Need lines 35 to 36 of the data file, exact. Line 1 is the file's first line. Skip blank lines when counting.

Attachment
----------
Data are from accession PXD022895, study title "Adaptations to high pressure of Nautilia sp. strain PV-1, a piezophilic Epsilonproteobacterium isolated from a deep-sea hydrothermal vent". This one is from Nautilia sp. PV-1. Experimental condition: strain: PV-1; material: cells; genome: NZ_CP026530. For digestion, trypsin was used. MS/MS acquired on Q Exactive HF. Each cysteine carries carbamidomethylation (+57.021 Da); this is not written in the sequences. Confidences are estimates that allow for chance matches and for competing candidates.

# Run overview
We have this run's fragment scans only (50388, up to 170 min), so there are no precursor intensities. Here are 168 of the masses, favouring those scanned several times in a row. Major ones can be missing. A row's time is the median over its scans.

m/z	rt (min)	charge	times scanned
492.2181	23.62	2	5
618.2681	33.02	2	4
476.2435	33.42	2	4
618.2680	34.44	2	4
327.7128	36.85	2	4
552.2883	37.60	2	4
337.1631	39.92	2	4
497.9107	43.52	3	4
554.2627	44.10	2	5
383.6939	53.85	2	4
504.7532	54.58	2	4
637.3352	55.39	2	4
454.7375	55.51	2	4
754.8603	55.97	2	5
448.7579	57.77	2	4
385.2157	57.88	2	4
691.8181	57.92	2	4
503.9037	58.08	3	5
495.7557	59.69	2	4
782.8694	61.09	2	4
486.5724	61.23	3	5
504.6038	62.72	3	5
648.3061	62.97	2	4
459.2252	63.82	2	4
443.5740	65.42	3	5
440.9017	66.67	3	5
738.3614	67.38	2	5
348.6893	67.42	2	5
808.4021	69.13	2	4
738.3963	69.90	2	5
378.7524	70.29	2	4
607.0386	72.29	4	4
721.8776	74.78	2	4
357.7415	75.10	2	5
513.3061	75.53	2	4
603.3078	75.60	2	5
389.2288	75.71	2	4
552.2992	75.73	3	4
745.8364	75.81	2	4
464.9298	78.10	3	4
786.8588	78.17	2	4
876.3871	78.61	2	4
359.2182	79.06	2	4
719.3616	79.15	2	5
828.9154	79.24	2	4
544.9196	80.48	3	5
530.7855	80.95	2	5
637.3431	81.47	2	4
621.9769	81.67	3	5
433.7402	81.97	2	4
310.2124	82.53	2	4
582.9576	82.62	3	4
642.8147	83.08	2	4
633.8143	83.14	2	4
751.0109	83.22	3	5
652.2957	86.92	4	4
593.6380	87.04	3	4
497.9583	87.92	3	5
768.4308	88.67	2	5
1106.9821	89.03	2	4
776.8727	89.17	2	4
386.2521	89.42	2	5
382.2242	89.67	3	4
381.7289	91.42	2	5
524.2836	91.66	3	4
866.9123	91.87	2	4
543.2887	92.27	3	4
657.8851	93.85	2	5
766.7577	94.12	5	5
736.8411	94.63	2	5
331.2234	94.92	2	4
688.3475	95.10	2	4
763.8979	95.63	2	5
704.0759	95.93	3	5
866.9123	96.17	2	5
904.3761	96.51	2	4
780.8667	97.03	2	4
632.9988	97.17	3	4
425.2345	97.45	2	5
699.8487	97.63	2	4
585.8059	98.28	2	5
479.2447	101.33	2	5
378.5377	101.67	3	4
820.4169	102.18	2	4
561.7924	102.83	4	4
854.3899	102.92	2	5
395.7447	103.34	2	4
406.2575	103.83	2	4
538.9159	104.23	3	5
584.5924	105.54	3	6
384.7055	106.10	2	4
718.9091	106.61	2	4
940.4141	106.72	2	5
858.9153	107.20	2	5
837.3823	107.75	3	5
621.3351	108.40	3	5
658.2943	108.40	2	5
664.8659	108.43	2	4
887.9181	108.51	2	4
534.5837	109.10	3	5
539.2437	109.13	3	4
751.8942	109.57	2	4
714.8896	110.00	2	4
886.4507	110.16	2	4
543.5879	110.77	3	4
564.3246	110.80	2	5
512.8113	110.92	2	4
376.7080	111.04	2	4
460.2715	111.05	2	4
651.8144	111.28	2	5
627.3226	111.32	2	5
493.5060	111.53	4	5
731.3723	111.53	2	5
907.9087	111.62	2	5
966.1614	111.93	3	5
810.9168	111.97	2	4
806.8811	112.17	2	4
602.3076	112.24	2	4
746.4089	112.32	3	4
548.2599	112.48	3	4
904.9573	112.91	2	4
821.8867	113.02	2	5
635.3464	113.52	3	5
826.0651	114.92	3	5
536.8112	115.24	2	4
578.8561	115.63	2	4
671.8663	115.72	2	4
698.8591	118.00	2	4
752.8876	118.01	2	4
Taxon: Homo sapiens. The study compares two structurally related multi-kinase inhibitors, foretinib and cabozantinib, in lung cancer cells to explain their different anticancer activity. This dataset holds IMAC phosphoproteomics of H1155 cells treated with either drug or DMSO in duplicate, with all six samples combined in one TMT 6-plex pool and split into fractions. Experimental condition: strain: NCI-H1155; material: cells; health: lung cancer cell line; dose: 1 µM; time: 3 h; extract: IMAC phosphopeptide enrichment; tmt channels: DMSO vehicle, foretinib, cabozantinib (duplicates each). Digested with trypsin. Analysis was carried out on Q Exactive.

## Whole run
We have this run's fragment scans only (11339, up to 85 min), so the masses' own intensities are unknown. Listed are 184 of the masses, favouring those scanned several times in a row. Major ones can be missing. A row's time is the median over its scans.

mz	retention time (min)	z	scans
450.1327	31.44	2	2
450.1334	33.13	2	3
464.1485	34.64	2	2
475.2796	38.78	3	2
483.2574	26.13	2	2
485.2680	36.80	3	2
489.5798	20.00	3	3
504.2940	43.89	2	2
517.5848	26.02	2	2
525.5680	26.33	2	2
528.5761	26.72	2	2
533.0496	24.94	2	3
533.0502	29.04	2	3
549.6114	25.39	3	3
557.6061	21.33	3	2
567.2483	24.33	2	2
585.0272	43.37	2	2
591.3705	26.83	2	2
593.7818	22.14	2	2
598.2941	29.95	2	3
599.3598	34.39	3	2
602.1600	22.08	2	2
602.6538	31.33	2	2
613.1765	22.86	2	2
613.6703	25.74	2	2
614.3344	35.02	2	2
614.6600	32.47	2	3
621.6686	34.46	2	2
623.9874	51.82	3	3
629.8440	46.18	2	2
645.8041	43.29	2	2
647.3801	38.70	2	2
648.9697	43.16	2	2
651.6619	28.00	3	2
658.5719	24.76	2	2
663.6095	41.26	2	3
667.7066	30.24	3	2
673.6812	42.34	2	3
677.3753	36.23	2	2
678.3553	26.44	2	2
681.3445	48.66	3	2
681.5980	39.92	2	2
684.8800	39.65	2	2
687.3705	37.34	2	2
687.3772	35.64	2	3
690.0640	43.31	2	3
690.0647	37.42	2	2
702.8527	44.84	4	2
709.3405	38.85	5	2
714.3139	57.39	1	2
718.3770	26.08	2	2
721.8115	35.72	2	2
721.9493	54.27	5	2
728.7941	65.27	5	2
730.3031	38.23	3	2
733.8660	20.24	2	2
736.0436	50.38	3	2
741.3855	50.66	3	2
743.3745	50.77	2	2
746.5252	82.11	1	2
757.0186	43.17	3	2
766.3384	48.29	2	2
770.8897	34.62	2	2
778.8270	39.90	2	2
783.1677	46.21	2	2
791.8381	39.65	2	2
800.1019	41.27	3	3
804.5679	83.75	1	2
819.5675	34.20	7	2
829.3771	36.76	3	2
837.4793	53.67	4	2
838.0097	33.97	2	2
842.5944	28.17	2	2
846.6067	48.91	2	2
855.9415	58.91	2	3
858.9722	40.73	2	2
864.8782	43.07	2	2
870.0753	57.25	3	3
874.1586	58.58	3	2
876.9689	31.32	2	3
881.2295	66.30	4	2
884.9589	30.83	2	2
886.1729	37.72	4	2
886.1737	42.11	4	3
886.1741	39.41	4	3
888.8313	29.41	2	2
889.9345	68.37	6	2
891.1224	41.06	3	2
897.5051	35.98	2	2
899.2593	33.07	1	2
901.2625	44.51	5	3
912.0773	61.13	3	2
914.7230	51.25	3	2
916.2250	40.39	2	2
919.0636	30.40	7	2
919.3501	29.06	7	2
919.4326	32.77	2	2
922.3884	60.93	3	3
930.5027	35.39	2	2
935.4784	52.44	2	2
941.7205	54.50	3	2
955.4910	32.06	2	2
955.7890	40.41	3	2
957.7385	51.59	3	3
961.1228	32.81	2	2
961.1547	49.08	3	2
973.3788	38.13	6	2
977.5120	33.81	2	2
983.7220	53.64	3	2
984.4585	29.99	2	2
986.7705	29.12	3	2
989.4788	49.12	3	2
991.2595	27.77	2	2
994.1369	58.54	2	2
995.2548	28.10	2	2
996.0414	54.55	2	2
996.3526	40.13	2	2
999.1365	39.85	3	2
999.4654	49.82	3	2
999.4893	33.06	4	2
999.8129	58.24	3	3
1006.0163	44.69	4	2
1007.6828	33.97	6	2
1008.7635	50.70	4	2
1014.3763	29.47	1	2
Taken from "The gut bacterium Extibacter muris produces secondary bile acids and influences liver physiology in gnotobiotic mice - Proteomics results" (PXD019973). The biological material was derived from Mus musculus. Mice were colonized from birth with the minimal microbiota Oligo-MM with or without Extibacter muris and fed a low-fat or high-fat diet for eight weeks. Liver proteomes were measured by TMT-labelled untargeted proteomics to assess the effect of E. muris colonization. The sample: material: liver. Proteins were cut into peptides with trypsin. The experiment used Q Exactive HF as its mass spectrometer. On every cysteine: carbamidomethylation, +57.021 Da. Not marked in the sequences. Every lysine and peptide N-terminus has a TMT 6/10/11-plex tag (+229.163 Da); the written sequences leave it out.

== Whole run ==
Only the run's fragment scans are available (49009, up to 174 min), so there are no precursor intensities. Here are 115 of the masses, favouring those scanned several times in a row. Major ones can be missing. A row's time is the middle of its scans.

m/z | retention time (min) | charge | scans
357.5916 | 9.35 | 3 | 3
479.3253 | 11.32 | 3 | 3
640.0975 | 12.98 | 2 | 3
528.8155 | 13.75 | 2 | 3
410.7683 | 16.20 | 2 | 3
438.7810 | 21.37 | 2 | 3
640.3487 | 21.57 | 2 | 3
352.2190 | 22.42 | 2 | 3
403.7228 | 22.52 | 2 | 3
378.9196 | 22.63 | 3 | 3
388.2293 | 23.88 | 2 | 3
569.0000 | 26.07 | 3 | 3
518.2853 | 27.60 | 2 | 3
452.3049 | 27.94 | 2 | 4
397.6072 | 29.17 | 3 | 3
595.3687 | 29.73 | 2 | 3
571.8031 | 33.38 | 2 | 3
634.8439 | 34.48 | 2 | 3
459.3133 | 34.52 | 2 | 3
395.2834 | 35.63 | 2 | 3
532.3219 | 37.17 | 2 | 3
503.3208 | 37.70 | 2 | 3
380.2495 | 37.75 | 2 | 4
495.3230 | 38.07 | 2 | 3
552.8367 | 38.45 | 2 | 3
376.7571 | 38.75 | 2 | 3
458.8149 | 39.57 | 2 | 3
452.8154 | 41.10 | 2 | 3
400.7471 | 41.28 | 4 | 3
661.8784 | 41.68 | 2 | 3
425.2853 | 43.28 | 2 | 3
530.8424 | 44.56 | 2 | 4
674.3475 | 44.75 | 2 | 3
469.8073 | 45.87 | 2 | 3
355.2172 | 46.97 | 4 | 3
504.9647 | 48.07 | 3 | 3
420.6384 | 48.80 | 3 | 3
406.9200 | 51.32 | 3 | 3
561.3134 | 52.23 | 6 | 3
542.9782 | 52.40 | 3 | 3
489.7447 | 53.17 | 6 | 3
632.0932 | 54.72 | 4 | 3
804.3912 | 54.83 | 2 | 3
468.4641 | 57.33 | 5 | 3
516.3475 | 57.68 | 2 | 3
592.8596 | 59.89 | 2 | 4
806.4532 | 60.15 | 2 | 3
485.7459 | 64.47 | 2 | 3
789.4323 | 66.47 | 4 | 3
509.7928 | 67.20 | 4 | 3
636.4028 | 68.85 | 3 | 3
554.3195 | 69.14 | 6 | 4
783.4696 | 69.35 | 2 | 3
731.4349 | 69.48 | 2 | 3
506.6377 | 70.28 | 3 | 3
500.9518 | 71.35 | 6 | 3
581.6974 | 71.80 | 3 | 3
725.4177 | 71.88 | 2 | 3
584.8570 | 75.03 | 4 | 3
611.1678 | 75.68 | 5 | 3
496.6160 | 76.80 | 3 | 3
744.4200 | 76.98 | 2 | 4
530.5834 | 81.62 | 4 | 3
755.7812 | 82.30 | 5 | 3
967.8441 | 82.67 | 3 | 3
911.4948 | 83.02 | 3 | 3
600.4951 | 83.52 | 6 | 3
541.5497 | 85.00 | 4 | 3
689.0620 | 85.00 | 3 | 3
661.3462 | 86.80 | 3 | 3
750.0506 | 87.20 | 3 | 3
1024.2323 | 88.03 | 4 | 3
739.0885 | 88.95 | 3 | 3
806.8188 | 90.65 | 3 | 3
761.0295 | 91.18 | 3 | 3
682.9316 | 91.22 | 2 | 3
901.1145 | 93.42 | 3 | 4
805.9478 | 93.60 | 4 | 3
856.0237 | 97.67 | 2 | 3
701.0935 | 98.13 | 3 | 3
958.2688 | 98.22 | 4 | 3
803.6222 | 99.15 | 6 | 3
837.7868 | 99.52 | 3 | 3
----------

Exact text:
378.7524	70.29	2	4
607.0386	72.29	4	4